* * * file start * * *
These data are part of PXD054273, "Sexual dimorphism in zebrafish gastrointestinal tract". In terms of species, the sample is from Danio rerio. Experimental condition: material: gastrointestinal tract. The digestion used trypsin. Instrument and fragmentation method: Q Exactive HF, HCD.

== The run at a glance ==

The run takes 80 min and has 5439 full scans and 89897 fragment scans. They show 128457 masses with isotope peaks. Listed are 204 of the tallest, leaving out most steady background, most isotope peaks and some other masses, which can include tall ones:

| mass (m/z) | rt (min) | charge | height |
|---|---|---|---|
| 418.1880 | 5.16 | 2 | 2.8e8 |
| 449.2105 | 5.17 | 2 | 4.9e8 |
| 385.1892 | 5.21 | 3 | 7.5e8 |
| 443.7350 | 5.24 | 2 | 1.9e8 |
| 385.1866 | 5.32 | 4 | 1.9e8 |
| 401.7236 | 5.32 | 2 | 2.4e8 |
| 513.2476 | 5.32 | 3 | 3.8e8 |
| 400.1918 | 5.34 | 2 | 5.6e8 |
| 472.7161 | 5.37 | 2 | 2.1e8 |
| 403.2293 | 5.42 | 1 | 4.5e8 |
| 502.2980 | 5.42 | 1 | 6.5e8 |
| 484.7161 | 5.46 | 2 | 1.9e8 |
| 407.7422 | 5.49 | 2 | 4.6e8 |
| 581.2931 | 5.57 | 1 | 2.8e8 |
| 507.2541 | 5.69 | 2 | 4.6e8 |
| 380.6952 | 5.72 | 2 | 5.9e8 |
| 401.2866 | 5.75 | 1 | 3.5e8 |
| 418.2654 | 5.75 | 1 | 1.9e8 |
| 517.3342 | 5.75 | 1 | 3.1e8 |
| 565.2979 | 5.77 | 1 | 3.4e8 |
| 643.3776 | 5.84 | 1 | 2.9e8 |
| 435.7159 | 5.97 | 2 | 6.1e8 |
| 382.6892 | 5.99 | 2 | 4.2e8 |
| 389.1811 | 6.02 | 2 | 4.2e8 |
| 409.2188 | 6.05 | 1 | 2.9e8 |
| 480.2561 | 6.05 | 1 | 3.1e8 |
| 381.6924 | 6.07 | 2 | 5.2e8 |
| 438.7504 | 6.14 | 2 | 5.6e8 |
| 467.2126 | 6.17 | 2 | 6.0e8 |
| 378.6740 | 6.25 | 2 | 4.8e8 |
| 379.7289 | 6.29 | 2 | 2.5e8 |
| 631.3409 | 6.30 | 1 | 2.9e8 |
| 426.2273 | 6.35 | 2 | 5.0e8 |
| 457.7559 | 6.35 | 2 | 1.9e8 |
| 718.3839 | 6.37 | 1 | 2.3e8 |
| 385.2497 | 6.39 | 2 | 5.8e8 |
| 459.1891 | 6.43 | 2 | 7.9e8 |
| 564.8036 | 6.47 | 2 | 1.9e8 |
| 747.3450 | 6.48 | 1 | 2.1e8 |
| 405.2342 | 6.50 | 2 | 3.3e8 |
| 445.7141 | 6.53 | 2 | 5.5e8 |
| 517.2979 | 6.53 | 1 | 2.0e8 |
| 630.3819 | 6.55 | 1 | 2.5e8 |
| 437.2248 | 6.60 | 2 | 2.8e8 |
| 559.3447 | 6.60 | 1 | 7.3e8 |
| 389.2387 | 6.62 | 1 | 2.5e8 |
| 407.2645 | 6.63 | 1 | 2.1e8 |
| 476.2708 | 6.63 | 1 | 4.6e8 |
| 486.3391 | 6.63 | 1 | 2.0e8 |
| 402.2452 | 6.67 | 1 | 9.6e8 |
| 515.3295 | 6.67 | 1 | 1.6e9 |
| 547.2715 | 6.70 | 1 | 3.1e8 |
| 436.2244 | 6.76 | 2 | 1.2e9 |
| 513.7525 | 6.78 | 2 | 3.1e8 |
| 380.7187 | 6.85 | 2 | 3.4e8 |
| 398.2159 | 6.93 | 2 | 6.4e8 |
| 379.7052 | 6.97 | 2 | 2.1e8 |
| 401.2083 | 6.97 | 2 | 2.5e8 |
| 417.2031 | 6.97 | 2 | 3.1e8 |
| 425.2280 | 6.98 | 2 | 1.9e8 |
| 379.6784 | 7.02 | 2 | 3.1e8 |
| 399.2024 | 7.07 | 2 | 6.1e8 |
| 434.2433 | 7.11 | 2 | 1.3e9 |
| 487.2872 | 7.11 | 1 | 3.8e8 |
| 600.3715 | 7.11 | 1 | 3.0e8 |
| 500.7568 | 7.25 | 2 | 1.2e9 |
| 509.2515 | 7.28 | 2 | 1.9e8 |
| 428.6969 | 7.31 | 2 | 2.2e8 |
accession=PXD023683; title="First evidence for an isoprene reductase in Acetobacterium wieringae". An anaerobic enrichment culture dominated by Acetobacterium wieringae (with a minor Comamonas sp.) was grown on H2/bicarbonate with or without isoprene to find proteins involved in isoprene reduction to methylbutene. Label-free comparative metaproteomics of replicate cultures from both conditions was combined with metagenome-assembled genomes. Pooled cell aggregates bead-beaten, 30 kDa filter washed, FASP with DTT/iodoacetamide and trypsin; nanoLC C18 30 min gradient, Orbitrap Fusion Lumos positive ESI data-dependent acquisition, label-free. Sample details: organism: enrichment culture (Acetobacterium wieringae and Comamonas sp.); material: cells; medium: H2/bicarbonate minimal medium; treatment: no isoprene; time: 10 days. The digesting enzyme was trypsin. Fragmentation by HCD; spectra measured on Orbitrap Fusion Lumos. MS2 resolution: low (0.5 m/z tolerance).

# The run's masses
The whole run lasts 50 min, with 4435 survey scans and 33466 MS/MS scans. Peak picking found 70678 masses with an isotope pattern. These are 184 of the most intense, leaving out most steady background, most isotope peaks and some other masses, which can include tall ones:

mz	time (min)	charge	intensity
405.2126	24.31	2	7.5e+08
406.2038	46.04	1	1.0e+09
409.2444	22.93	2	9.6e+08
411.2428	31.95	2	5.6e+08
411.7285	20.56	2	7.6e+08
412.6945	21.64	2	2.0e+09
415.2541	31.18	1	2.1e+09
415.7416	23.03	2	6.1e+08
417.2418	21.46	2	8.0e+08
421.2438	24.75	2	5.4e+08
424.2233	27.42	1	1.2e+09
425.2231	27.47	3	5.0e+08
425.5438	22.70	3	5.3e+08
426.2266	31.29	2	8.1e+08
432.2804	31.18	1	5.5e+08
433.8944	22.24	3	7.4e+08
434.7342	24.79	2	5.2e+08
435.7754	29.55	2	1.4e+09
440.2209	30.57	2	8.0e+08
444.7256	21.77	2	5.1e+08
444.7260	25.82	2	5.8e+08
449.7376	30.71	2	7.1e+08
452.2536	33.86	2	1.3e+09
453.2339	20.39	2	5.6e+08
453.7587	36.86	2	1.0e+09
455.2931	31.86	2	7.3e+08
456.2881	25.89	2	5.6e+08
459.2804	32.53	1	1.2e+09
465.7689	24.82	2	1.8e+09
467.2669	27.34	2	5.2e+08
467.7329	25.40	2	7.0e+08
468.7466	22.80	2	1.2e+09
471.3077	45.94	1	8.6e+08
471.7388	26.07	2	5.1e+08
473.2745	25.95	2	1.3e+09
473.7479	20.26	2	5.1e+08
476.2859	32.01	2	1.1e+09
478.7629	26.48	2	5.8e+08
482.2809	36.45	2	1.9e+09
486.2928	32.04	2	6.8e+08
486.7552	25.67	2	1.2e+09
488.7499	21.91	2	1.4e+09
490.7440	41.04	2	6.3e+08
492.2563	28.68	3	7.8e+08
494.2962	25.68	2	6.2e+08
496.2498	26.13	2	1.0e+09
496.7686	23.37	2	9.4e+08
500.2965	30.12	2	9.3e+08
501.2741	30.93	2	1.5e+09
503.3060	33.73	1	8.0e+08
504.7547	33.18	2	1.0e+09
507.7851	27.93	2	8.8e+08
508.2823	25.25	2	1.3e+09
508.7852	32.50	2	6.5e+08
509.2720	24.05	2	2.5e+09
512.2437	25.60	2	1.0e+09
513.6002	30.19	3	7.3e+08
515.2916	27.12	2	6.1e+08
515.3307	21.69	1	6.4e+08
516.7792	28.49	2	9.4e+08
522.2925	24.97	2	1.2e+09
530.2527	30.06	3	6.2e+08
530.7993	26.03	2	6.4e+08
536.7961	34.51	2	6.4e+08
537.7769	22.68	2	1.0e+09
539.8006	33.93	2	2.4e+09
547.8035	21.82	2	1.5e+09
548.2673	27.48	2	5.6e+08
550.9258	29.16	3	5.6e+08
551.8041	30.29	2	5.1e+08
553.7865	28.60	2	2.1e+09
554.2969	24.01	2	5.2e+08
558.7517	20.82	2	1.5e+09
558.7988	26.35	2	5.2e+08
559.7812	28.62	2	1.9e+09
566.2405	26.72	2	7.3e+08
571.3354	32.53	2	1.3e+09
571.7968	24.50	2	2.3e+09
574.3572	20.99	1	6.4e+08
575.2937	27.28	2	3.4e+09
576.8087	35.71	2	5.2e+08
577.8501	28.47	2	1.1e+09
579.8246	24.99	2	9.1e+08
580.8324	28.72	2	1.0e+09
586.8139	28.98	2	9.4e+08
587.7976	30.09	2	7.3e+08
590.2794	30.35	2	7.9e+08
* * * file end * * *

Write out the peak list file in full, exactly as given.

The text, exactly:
These data are part of PXD054273, "Sexual dimorphism in zebrafish gastrointestinal tract". In terms of species, the sample is from Danio rerio. Experimental condition: material: gastrointestinal tract. The digestion used trypsin. Instrument and fragmentation method: Q Exactive HF, HCD.

== The run at a glance ==

The run takes 80 min and has 5439 full scans and 89897 fragment scans. They show 128457 masses with isotope peaks. Listed are 204 of the tallest, leaving out most steady background, most isotope peaks and some other masses, which can include tall ones:

| mass (m/z) | rt (min) | charge | height |
|---|---|---|---|
| 418.1880 | 5.16 | 2 | 2.8e8 |
| 449.2105 | 5.17 | 2 | 4.9e8 |
| 385.1892 | 5.21 | 3 | 7.5e8 |
| 443.7350 | 5.24 | 2 | 1.9e8 |
| 385.1866 | 5.32 | 4 | 1.9e8 |
| 401.7236 | 5.32 | 2 | 2.4e8 |
| 513.2476 | 5.32 | 3 | 3.8e8 |
| 400.1918 | 5.34 | 2 | 5.6e8 |
| 472.7161 | 5.37 | 2 | 2.1e8 |
| 403.2293 | 5.42 | 1 | 4.5e8 |
| 502.2980 | 5.42 | 1 | 6.5e8 |
| 484.7161 | 5.46 | 2 | 1.9e8 |
| 407.7422 | 5.49 | 2 | 4.6e8 |
| 581.2931 | 5.57 | 1 | 2.8e8 |
| 507.2541 | 5.69 | 2 | 4.6e8 |
| 380.6952 | 5.72 | 2 | 5.9e8 |
| 401.2866 | 5.75 | 1 | 3.5e8 |
| 418.2654 | 5.75 | 1 | 1.9e8 |
| 517.3342 | 5.75 | 1 | 3.1e8 |
| 565.2979 | 5.77 | 1 | 3.4e8 |
| 643.3776 | 5.84 | 1 | 2.9e8 |
| 435.7159 | 5.97 | 2 | 6.1e8 |
| 382.6892 | 5.99 | 2 | 4.2e8 |
| 389.1811 | 6.02 | 2 | 4.2e8 |
| 409.2188 | 6.05 | 1 | 2.9e8 |
| 480.2561 | 6.05 | 1 | 3.1e8 |
| 381.6924 | 6.07 | 2 | 5.2e8 |
| 438.7504 | 6.14 | 2 | 5.6e8 |
| 467.2126 | 6.17 | 2 | 6.0e8 |
| 378.6740 | 6.25 | 2 | 4.8e8 |
| 379.7289 | 6.29 | 2 | 2.5e8 |
| 631.3409 | 6.30 | 1 | 2.9e8 |
| 426.2273 | 6.35 | 2 | 5.0e8 |
| 457.7559 | 6.35 | 2 | 1.9e8 |
| 718.3839 | 6.37 | 1 | 2.3e8 |
| 385.2497 | 6.39 | 2 | 5.8e8 |
| 459.1891 | 6.43 | 2 | 7.9e8 |
| 564.8036 | 6.47 | 2 | 1.9e8 |
| 747.3450 | 6.48 | 1 | 2.1e8 |
| 405.2342 | 6.50 | 2 | 3.3e8 |
| 445.7141 | 6.53 | 2 | 5.5e8 |
| 517.2979 | 6.53 | 1 | 2.0e8 |
| 630.3819 | 6.55 | 1 | 2.5e8 |
| 437.2248 | 6.60 | 2 | 2.8e8 |
| 559.3447 | 6.60 | 1 | 7.3e8 |
| 389.2387 | 6.62 | 1 | 2.5e8 |
| 407.2645 | 6.63 | 1 | 2.1e8 |
| 476.2708 | 6.63 | 1 | 4.6e8 |
| 486.3391 | 6.63 | 1 | 2.0e8 |
| 402.2452 | 6.67 | 1 | 9.6e8 |
| 515.3295 | 6.67 | 1 | 1.6e9 |
| 547.2715 | 6.70 | 1 | 3.1e8 |
| 436.2244 | 6.76 | 2 | 1.2e9 |
| 513.7525 | 6.78 | 2 | 3.1e8 |
| 380.7187 | 6.85 | 2 | 3.4e8 |
| 398.2159 | 6.93 | 2 | 6.4e8 |
| 379.7052 | 6.97 | 2 | 2.1e8 |
| 401.2083 | 6.97 | 2 | 2.5e8 |
| 417.2031 | 6.97 | 2 | 3.1e8 |
| 425.2280 | 6.98 | 2 | 1.9e8 |
| 379.6784 | 7.02 | 2 | 3.1e8 |
| 399.2024 | 7.07 | 2 | 6.1e8 |
| 434.2433 | 7.11 | 2 | 1.3e9 |
| 487.2872 | 7.11 | 1 | 3.8e8 |
| 600.3715 | 7.11 | 1 | 3.0e8 |
| 500.7568 | 7.25 | 2 | 1.2e9 |
| 509.2515 | 7.28 | 2 | 1.9e8 |
| 428.6969 | 7.31 | 2 | 2.2e8 |
accession=PXD023683; title="First evidence for an isoprene reductase in Acetobacterium wieringae". An anaerobic enrichment culture dominated by Acetobacterium wieringae (with a minor Comamonas sp.) was grown on H2/bicarbonate with or without isoprene to find proteins involved in isoprene reduction to methylbutene. Label-free comparative metaproteomics of replicate cultures from both conditions was combined with metagenome-assembled genomes. Pooled cell aggregates bead-beaten, 30 kDa filter washed, FASP with DTT/iodoacetamide and trypsin; nanoLC C18 30 min gradient, Orbitrap Fusion Lumos positive ESI data-dependent acquisition, label-free. Sample details: organism: enrichment culture (Acetobacterium wieringae and Comamonas sp.); material: cells; medium: H2/bicarbonate minimal medium; treatment: no isoprene; time: 10 days. The digesting enzyme was trypsin. Fragmentation by HCD; spectra measured on Orbitrap Fusion Lumos. MS2 resolution: low (0.5 m/z tolerance).

# The run's masses
The whole run lasts 50 min, with 4435 survey scans and 33466 MS/MS scans. Peak picking found 70678 masses with an isotope pattern. These are 184 of the most intense, leaving out most steady background, most isotope peaks and some other masses, which can include tall ones:

mz	time (min)	charge	intensity
405.2126	24.31	2	7.5e+08
406.2038	46.04	1	1.0e+09
409.2444	22.93	2	9.6e+08
411.2428	31.95	2	5.6e+08
411.7285	20.56	2	7.6e+08
412.6945	21.64	2	2.0e+09
415.2541	31.18	1	2.1e+09
415.7416	23.03	2	6.1e+08
417.2418	21.46	2	8.0e+08
421.2438	24.75	2	5.4e+08
424.2233	27.42	1	1.2e+09
425.2231	27.47	3	5.0e+08
425.5438	22.70	3	5.3e+08
426.2266	31.29	2	8.1e+08
432.2804	31.18	1	5.5e+08
433.8944	22.24	3	7.4e+08
434.7342	24.79	2	5.2e+08
435.7754	29.55	2	1.4e+09
440.2209	30.57	2	8.0e+08
444.7256	21.77	2	5.1e+08
444.7260	25.82	2	5.8e+08
449.7376	30.71	2	7.1e+08
452.2536	33.86	2	1.3e+09
453.2339	20.39	2	5.6e+08
453.7587	36.86	2	1.0e+09
455.2931	31.86	2	7.3e+08
456.2881	25.89	2	5.6e+08
459.2804	32.53	1	1.2e+09
465.7689	24.82	2	1.8e+09
467.2669	27.34	2	5.2e+08
467.7329	25.40	2	7.0e+08
468.7466	22.80	2	1.2e+09
471.3077	45.94	1	8.6e+08
471.7388	26.07	2	5.1e+08
473.2745	25.95	2	1.3e+09
473.7479	20.26	2	5.1e+08
476.2859	32.01	2	1.1e+09
478.7629	26.48	2	5.8e+08
482.2809	36.45	2	1.9e+09
486.2928	32.04	2	6.8e+08
486.7552	25.67	2	1.2e+09
488.7499	21.91	2	1.4e+09
490.7440	41.04	2	6.3e+08
492.2563	28.68	3	7.8e+08
494.2962	25.68	2	6.2e+08
496.2498	26.13	2	1.0e+09
496.7686	23.37	2	9.4e+08
500.2965	30.12	2	9.3e+08
501.2741	30.93	2	1.5e+09
503.3060	33.73	1	8.0e+08
504.7547	33.18	2	1.0e+09
507.7851	27.93	2	8.8e+08
508.2823	25.25	2	1.3e+09
508.7852	32.50	2	6.5e+08
509.2720	24.05	2	2.5e+09
512.2437	25.60	2	1.0e+09
513.6002	30.19	3	7.3e+08
515.2916	27.12	2	6.1e+08
515.3307	21.69	1	6.4e+08
516.7792	28.49	2	9.4e+08
522.2925	24.97	2	1.2e+09
530.2527	30.06	3	6.2e+08
530.7993	26.03	2	6.4e+08
536.7961	34.51	2	6.4e+08
537.7769	22.68	2	1.0e+09
539.8006	33.93	2	2.4e+09
547.8035	21.82	2	1.5e+09
548.2673	27.48	2	5.6e+08
550.9258	29.16	3	5.6e+08
551.8041	30.29	2	5.1e+08
553.7865	28.60	2	2.1e+09
554.2969	24.01	2	5.2e+08
558.7517	20.82	2	1.5e+09
558.7988	26.35	2	5.2e+08
559.7812	28.62	2	1.9e+09
566.2405	26.72	2	7.3e+08
571.3354	32.53	2	1.3e+09
571.7968	24.50	2	2.3e+09
574.3572	20.99	1	6.4e+08
575.2937	27.28	2	3.4e+09
576.8087	35.71	2	5.2e+08
577.8501	28.47	2	1.1e+09
579.8246	24.99	2	9.1e+08
580.8324	28.72	2	1.0e+09
586.8139	28.98	2	9.4e+08
587.7976	30.09	2	7.3e+08
590.2794	30.35	2	7.9e+08